Thirteen months later, in 2018, Jeames shot a man who had fled in his vehicle from a traffic stop and was carrying a pistol. Jeames told investigators the man, Martavious Banks, had brandished the gun before Jeames shot him five times, according to the department. Banks survived.
Jeames was not charged, and an internal investigation ruled the shooting justified. But investigators found Jeames violated multiple department policies in the moments leading up to the shooting, including turning off his body camera, according to two officers familiar with the findings of the internal investigation.
Jeames resigned from the police force in February 2019. That August, he was arrested by Memphis police for suspicion of public intoxication, assault and driving under the influence. The arrest is not listed in court records, and Jeames said the charges were dismissed.
At the academy, meanwhile, the department maintained its high graduation rates by ignoring rules described in its own policy manual, the current and former instructors said. It allowed students to fail multiple exams without consequences, Lash, McNamee and the other officers told The Post. And when instructors uncovered incidents of students cheating on examinations or during timed physical fitness tests, the inquiries often went nowhere, Lash and three former instructors said.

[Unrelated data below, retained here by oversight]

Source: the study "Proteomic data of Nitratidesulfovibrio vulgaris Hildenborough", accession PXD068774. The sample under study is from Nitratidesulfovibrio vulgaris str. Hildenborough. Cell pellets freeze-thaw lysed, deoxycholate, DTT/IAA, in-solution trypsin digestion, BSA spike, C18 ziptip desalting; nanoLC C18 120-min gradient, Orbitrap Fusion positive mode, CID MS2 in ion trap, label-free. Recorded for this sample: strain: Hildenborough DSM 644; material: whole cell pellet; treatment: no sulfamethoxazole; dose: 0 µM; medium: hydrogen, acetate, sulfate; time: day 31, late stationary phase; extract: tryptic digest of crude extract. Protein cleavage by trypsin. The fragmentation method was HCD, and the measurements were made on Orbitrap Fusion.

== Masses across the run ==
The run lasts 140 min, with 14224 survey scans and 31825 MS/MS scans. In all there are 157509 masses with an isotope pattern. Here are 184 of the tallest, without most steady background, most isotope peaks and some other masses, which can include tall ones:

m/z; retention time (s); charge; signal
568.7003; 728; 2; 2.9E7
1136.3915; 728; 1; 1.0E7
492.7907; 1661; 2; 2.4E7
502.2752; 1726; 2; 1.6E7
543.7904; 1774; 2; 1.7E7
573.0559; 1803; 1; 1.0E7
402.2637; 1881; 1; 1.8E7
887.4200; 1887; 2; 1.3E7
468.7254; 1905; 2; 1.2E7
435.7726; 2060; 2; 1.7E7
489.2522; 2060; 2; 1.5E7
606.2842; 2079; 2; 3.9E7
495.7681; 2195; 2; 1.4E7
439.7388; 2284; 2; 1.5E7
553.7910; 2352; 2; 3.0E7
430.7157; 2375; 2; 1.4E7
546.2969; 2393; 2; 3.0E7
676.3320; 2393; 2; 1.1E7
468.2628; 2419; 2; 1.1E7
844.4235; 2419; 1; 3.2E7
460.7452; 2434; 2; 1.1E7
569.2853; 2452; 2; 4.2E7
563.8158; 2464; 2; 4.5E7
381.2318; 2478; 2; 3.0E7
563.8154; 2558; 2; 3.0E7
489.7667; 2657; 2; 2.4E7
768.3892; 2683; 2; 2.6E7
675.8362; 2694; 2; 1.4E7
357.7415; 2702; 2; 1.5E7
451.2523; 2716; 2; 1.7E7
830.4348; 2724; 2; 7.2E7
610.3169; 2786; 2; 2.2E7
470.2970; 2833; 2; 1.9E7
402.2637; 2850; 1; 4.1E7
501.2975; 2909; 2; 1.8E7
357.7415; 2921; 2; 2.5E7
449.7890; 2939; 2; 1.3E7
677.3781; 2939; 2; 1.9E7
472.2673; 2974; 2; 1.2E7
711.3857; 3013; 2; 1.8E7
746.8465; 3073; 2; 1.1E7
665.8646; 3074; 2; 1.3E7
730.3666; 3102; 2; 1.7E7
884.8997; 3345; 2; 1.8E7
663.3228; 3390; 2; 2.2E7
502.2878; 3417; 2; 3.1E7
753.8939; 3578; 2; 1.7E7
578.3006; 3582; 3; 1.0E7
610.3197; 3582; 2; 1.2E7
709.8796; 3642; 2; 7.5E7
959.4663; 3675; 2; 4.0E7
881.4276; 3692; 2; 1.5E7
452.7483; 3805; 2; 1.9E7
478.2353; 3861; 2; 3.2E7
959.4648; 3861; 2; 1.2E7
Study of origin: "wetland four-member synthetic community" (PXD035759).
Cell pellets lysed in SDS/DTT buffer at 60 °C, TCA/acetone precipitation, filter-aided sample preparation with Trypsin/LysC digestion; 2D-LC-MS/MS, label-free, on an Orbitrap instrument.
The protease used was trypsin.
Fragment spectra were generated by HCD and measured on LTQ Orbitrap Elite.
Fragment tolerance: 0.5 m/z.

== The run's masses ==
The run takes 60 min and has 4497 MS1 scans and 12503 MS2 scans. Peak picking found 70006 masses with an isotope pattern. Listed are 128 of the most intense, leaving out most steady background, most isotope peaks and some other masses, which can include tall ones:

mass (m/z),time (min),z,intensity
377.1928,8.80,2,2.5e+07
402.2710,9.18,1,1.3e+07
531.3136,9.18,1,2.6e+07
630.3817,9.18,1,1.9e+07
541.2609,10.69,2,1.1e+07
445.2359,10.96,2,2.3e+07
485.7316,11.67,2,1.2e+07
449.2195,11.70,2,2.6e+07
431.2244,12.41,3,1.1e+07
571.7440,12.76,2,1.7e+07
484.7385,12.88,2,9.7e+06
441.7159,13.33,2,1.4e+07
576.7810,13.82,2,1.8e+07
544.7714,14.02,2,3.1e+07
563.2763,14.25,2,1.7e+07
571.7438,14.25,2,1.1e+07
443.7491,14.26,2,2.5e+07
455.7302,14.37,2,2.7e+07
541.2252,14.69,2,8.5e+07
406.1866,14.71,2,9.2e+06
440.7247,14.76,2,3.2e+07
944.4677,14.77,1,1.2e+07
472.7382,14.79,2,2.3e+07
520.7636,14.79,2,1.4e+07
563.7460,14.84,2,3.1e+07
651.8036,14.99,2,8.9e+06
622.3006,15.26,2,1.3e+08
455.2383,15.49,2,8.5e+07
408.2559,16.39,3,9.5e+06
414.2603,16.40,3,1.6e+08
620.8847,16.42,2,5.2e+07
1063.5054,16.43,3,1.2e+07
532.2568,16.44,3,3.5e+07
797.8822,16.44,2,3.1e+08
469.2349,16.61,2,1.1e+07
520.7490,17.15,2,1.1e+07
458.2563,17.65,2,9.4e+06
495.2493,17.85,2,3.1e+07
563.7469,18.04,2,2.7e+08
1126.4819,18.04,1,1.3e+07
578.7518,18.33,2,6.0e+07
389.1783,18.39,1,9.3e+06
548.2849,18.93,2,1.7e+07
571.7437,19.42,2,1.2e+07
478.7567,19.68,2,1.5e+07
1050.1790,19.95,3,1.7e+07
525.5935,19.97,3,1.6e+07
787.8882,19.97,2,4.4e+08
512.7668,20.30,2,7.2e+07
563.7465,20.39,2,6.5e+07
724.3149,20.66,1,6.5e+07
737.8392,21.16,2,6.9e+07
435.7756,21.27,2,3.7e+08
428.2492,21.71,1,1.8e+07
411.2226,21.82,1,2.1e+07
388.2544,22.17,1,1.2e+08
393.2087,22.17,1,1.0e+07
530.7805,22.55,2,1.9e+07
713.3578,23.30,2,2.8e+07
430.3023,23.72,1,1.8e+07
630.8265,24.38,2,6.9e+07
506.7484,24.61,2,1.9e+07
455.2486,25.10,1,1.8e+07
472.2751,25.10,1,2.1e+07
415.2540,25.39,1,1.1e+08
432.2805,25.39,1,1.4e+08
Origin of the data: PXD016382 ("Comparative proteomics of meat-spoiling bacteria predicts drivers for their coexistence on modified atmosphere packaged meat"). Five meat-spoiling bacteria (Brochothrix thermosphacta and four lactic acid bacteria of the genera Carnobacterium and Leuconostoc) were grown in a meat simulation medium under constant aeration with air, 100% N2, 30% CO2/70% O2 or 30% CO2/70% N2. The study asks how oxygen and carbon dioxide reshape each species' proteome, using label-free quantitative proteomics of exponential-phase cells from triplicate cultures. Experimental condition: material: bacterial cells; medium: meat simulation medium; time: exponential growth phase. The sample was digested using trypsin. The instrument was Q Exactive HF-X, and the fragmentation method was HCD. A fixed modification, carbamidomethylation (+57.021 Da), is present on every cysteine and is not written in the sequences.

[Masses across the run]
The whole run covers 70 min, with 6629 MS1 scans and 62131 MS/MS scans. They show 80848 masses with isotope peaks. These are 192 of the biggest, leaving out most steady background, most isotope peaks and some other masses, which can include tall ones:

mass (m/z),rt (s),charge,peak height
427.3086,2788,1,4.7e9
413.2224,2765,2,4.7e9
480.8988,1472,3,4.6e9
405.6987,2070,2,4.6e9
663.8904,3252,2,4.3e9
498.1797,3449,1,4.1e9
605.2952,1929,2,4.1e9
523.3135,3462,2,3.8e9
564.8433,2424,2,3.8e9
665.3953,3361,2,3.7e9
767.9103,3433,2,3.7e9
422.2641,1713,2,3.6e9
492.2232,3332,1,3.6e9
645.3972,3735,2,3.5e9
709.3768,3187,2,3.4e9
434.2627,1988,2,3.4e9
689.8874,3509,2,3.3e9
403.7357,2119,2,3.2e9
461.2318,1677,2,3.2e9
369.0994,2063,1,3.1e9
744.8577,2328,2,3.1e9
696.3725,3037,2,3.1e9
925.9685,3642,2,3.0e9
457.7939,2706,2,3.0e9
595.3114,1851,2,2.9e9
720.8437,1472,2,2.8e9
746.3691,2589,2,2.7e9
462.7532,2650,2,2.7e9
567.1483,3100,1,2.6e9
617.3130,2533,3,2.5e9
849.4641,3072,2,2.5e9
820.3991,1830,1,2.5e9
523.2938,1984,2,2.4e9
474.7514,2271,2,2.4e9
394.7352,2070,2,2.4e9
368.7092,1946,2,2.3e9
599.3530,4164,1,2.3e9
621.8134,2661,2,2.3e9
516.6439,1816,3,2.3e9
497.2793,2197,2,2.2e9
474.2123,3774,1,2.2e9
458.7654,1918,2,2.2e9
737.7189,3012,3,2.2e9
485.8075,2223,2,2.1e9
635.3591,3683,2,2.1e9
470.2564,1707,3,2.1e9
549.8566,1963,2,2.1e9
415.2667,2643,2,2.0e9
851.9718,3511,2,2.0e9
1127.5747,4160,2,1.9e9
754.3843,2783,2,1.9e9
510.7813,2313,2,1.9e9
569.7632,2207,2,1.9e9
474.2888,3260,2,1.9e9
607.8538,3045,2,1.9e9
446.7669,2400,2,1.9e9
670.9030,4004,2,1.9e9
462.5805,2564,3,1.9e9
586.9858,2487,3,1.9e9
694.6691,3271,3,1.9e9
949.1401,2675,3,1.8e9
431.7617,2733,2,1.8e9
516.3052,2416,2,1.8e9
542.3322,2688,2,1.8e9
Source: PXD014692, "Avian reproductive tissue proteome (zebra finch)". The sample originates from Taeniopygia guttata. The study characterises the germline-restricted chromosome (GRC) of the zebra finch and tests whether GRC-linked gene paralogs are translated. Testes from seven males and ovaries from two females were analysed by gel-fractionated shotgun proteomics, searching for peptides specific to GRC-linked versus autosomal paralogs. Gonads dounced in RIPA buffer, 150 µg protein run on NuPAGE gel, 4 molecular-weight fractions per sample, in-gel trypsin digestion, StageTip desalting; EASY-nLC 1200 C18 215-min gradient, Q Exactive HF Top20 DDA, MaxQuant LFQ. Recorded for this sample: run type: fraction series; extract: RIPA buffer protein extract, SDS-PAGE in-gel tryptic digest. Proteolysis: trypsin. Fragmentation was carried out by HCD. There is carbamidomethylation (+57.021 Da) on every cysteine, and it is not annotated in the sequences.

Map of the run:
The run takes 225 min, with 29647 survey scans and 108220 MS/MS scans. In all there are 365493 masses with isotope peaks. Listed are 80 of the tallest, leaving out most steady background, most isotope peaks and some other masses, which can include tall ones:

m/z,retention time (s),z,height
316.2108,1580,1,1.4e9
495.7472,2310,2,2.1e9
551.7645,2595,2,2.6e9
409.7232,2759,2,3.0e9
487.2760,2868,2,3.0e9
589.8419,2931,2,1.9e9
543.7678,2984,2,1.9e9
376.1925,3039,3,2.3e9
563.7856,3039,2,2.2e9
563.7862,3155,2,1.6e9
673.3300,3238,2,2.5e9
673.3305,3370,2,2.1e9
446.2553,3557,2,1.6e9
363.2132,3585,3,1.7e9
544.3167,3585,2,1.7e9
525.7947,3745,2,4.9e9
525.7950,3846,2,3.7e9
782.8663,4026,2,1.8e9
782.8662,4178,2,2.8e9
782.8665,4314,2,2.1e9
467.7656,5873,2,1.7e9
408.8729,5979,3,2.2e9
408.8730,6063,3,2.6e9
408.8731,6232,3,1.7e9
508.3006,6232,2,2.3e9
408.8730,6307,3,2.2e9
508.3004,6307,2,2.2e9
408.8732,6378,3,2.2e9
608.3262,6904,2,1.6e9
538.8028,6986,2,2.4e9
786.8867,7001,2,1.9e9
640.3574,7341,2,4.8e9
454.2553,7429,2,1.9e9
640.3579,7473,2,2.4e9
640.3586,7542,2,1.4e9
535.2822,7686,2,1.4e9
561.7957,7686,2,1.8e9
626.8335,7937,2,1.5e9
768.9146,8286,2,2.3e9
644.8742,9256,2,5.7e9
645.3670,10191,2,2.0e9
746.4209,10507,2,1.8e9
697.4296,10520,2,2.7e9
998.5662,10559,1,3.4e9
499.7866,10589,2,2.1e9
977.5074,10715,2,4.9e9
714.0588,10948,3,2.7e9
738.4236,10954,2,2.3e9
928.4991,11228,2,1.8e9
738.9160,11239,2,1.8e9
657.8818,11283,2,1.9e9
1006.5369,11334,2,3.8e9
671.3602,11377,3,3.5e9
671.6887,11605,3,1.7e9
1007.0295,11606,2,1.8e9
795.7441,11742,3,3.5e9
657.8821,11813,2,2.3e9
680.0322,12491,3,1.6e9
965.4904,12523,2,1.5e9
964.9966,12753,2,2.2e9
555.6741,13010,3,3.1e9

The academy staff was by then divided into two camps: those who supported or condoned the changes and those who objected, Lash and four officers said. Officers who pushed back were encouraged to transfer.
“If you didn’t like it, we were told flat-out by several commanders, ‘You should put in your paperwork and leave,’” said one former instructor still employed by the department. “‘You can go back to the car and start humping calls. But if you like having weekends off, you’ll do what you’re told to do.’”